Table of ContentsAbstractiiAcknowledgementsiiiExecutive SummaryivTable of ContentsviiList of Figures and TablexAuthorshipxiChapter 1: Introduction1Chapter 2: Background22.1.Poverty in Rural Areas188.8.131.52.2.Effects of Poverty on Rural SchoolsRural School Education2232.2.1.School Gardening and Agricultural Techniques32.2.2.Examples of School Gardening Programs32.3.Agriculture in Rural Schools42.3.1.Organic Gardening Practices52.3.2.Transitioning to an Organic Garden5Chapter 3: Methodology3.1.Objectives77Objective 1: Identify what makes other educational gardening programs in Thailandsuccessful7Objective 2: Determine the needs of the garden at the Baan Huay Euen School8Objective 3: Identify the current gardening practices and knowledge used in the Baan HuayEuen area8Objective 4: Analyze school curriculum and determine how to incorporate a gardeningprogramChapter 4: Results4.1.School BackgroundFinding #1: Varying levels of gardening knowledge amongst teachers leads toinconsistencies in student learning.9101010vii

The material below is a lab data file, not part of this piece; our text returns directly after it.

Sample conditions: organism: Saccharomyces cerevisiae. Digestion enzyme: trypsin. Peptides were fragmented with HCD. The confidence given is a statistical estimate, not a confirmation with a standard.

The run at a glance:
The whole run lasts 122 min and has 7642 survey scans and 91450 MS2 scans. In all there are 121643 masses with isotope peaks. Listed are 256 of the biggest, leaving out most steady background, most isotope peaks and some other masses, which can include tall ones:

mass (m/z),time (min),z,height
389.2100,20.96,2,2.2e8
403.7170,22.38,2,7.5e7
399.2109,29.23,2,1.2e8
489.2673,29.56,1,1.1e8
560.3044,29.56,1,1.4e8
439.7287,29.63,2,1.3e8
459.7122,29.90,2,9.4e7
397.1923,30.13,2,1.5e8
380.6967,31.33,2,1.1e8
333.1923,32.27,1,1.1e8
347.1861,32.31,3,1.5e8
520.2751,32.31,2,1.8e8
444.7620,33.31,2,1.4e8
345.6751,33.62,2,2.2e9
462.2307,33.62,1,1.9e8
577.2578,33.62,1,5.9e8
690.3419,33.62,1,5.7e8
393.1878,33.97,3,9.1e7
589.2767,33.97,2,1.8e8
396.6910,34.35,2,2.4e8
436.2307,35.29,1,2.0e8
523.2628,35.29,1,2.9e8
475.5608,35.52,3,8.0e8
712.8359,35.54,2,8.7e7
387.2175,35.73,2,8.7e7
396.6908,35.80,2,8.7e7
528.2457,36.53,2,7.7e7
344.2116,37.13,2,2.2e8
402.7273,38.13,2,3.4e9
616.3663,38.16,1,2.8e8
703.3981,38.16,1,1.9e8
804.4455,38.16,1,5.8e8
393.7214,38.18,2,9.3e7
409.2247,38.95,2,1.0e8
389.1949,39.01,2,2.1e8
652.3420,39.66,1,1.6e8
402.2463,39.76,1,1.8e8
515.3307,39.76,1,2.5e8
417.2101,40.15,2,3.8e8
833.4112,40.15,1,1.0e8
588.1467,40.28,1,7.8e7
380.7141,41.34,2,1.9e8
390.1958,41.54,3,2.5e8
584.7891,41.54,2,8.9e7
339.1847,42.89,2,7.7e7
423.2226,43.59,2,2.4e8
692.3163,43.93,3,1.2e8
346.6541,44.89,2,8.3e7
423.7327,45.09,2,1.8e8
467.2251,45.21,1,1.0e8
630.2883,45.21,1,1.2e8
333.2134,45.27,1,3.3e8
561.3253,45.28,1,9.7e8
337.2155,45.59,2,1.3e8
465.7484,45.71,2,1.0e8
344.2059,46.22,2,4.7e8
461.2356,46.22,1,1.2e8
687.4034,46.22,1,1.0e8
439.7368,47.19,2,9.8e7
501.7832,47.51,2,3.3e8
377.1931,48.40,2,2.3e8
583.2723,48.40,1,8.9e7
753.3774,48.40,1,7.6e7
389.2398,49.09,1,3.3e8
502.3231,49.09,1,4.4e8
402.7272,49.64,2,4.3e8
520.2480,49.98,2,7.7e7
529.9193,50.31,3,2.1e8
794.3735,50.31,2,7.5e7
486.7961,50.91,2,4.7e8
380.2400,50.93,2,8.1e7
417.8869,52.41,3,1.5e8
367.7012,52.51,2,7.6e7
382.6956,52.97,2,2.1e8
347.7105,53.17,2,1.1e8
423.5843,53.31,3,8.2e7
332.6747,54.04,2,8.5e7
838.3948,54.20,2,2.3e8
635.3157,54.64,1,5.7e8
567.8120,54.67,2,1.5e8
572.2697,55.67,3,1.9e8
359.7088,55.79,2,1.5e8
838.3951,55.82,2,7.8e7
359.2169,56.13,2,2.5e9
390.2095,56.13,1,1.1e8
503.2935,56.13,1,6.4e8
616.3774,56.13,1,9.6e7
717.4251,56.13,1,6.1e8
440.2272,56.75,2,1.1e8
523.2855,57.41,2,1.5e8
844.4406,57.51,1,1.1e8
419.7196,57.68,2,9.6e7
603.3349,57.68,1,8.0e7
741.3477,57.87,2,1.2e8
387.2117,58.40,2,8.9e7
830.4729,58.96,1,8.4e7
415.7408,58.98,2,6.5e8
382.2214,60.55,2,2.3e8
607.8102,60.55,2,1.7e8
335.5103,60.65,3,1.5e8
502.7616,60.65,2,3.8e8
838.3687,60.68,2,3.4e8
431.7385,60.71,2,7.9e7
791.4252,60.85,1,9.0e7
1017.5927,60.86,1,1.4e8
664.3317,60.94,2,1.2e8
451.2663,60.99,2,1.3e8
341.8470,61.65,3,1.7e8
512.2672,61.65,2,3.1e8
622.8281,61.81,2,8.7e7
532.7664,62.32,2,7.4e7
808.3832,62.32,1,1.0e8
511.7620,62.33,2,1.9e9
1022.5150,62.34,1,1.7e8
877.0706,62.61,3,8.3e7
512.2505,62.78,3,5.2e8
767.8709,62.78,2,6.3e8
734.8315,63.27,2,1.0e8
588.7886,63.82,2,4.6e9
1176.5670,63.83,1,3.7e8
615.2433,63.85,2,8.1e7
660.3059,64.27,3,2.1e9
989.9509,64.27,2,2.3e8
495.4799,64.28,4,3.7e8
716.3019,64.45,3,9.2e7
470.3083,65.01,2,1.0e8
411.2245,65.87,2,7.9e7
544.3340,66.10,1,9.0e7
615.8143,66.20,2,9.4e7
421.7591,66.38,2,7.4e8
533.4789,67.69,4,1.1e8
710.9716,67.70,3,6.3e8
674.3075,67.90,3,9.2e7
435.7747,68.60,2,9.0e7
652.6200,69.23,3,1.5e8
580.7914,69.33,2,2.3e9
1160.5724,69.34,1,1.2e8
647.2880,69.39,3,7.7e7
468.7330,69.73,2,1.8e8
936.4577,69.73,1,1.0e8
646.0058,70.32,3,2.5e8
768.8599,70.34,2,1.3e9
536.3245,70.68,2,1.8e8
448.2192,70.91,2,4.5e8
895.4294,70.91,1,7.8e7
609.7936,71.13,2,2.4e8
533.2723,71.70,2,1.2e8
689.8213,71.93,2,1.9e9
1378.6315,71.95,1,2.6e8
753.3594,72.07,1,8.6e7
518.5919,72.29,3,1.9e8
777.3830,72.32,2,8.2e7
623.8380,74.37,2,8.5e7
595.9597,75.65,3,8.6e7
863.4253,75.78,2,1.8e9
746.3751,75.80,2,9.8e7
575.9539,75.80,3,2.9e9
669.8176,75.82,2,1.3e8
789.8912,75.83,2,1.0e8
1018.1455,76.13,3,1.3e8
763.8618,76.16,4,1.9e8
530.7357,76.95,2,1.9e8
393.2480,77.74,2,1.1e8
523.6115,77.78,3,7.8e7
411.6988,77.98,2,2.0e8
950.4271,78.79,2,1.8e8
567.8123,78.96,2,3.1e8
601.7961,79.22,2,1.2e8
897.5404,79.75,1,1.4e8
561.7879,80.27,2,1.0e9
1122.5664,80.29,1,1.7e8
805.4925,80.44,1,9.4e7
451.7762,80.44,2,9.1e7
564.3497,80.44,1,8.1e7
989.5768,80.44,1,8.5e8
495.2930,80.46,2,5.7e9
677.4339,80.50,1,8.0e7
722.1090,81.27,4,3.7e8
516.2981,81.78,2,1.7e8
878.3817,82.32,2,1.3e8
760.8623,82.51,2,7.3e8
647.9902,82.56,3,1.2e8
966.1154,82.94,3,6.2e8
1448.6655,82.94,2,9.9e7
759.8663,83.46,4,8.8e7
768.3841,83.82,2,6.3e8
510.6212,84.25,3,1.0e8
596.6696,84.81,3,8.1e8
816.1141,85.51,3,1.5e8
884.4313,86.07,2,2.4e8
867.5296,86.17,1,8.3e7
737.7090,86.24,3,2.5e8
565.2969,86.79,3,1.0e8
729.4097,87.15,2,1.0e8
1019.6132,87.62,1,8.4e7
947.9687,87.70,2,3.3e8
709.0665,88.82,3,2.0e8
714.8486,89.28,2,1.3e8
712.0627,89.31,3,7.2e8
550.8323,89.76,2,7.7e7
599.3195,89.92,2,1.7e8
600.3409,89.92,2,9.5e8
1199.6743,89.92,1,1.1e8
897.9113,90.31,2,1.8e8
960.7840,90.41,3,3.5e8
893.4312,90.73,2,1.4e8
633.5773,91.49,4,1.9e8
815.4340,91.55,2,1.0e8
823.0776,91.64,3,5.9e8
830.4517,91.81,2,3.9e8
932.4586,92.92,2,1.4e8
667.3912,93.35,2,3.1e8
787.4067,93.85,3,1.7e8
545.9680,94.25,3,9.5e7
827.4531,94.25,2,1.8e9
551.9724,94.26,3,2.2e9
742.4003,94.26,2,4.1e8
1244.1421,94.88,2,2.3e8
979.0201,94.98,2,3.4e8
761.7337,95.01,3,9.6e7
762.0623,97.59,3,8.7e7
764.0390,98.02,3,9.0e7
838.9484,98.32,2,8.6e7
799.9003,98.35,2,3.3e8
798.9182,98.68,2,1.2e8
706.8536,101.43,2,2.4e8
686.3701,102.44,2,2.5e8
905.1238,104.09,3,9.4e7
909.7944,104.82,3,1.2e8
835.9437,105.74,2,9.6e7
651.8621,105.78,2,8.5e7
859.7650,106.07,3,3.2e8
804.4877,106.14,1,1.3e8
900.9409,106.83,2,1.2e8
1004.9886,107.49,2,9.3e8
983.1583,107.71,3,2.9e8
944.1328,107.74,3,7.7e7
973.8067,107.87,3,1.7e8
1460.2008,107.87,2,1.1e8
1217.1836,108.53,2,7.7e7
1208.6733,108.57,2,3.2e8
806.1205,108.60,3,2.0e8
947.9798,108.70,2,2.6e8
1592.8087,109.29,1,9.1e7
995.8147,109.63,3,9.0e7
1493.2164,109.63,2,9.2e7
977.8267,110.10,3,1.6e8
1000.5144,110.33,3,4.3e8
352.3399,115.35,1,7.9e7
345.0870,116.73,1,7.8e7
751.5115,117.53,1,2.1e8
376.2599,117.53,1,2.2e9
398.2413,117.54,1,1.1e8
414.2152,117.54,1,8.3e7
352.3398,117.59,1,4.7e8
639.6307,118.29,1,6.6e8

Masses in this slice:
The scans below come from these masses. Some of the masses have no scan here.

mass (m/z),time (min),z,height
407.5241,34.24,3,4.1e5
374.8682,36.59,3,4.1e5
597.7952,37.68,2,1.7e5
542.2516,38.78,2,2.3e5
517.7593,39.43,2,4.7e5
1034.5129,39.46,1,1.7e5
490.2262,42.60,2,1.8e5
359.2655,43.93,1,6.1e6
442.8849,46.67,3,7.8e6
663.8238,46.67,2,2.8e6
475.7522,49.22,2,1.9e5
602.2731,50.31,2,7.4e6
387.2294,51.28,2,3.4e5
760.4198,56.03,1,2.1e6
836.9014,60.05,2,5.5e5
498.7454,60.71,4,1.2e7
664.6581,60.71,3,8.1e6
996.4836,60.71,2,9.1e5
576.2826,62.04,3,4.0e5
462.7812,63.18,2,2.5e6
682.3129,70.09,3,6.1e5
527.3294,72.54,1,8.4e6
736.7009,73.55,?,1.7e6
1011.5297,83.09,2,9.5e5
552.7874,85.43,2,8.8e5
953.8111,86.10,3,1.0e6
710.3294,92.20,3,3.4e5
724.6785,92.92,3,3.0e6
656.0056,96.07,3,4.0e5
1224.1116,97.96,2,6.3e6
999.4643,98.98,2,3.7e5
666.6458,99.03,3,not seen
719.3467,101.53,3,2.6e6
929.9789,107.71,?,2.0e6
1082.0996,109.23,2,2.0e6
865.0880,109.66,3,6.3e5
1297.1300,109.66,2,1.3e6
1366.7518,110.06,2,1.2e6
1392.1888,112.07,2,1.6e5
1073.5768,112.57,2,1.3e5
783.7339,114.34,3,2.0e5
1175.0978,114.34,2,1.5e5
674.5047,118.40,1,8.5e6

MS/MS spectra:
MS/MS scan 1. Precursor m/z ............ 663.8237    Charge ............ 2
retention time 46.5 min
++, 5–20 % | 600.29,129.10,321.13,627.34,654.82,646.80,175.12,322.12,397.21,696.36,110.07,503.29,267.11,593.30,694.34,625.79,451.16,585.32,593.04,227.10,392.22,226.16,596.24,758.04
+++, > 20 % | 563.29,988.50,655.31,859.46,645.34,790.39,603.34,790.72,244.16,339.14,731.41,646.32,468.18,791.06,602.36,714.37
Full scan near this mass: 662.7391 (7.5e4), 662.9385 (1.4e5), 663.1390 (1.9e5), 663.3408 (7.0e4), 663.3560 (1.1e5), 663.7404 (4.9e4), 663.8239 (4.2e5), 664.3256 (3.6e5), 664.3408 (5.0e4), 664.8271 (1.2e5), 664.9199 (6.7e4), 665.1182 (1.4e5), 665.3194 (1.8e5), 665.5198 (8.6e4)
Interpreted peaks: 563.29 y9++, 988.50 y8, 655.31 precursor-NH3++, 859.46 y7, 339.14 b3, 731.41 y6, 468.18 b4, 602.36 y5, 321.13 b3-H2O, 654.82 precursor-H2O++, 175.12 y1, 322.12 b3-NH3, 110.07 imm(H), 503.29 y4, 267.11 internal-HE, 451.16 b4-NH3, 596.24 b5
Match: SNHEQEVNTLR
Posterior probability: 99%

Finding #2: The current permaculture techniques decrease effectiveness of the gardens.12Finding #3: Unshared knowledge within the community hampers the development of theschool’s gardening program.17Finding #4: Passion in teachers translates to successful student gardens.Chapter 5: Recommendations5.1.Short Term Recommendations181919Recommendation #1: The teachers at the Baan Huay Euen School should use the gardeningmanual to teach consistent information about organic gardening.19Recommendation #2: The school should incorporate a more structured gardening plan intotheir curriculum.20Recommendation #3: The school should follow an incentive program to motivate eachstudent to garden.20Recommendation #4: The school should utilize its animal waste to make natural fertilizer.22Recommendation #5: The school should collaborate with members of the community inorder to increase support of the program.235.2.Long Term Recommendations24Recommendation #6: The SATI Foundation should expand the program to other schools inNorthern Thailand.24Recommendation #7: The Baan Huay Euen School should establish erosion controlmethods.24Recommendation #8: The Baan Huay Euen School should reuse filtered wastewater in orderto feed the ppendix A: NIST International School Interview Questions30Appendix B: Mechai Pattana Foundation Interview Questions32Appendix C: Dr. Sakson Rouypirom and SATI Interview Questions33Appendix D: Baan Huay Euen Principal Interview Questions34Appendix E: Baan Huay Euen Administrator Interview Questions35Appendix F: Baan Huay Euen Teachers Interview Questions36viii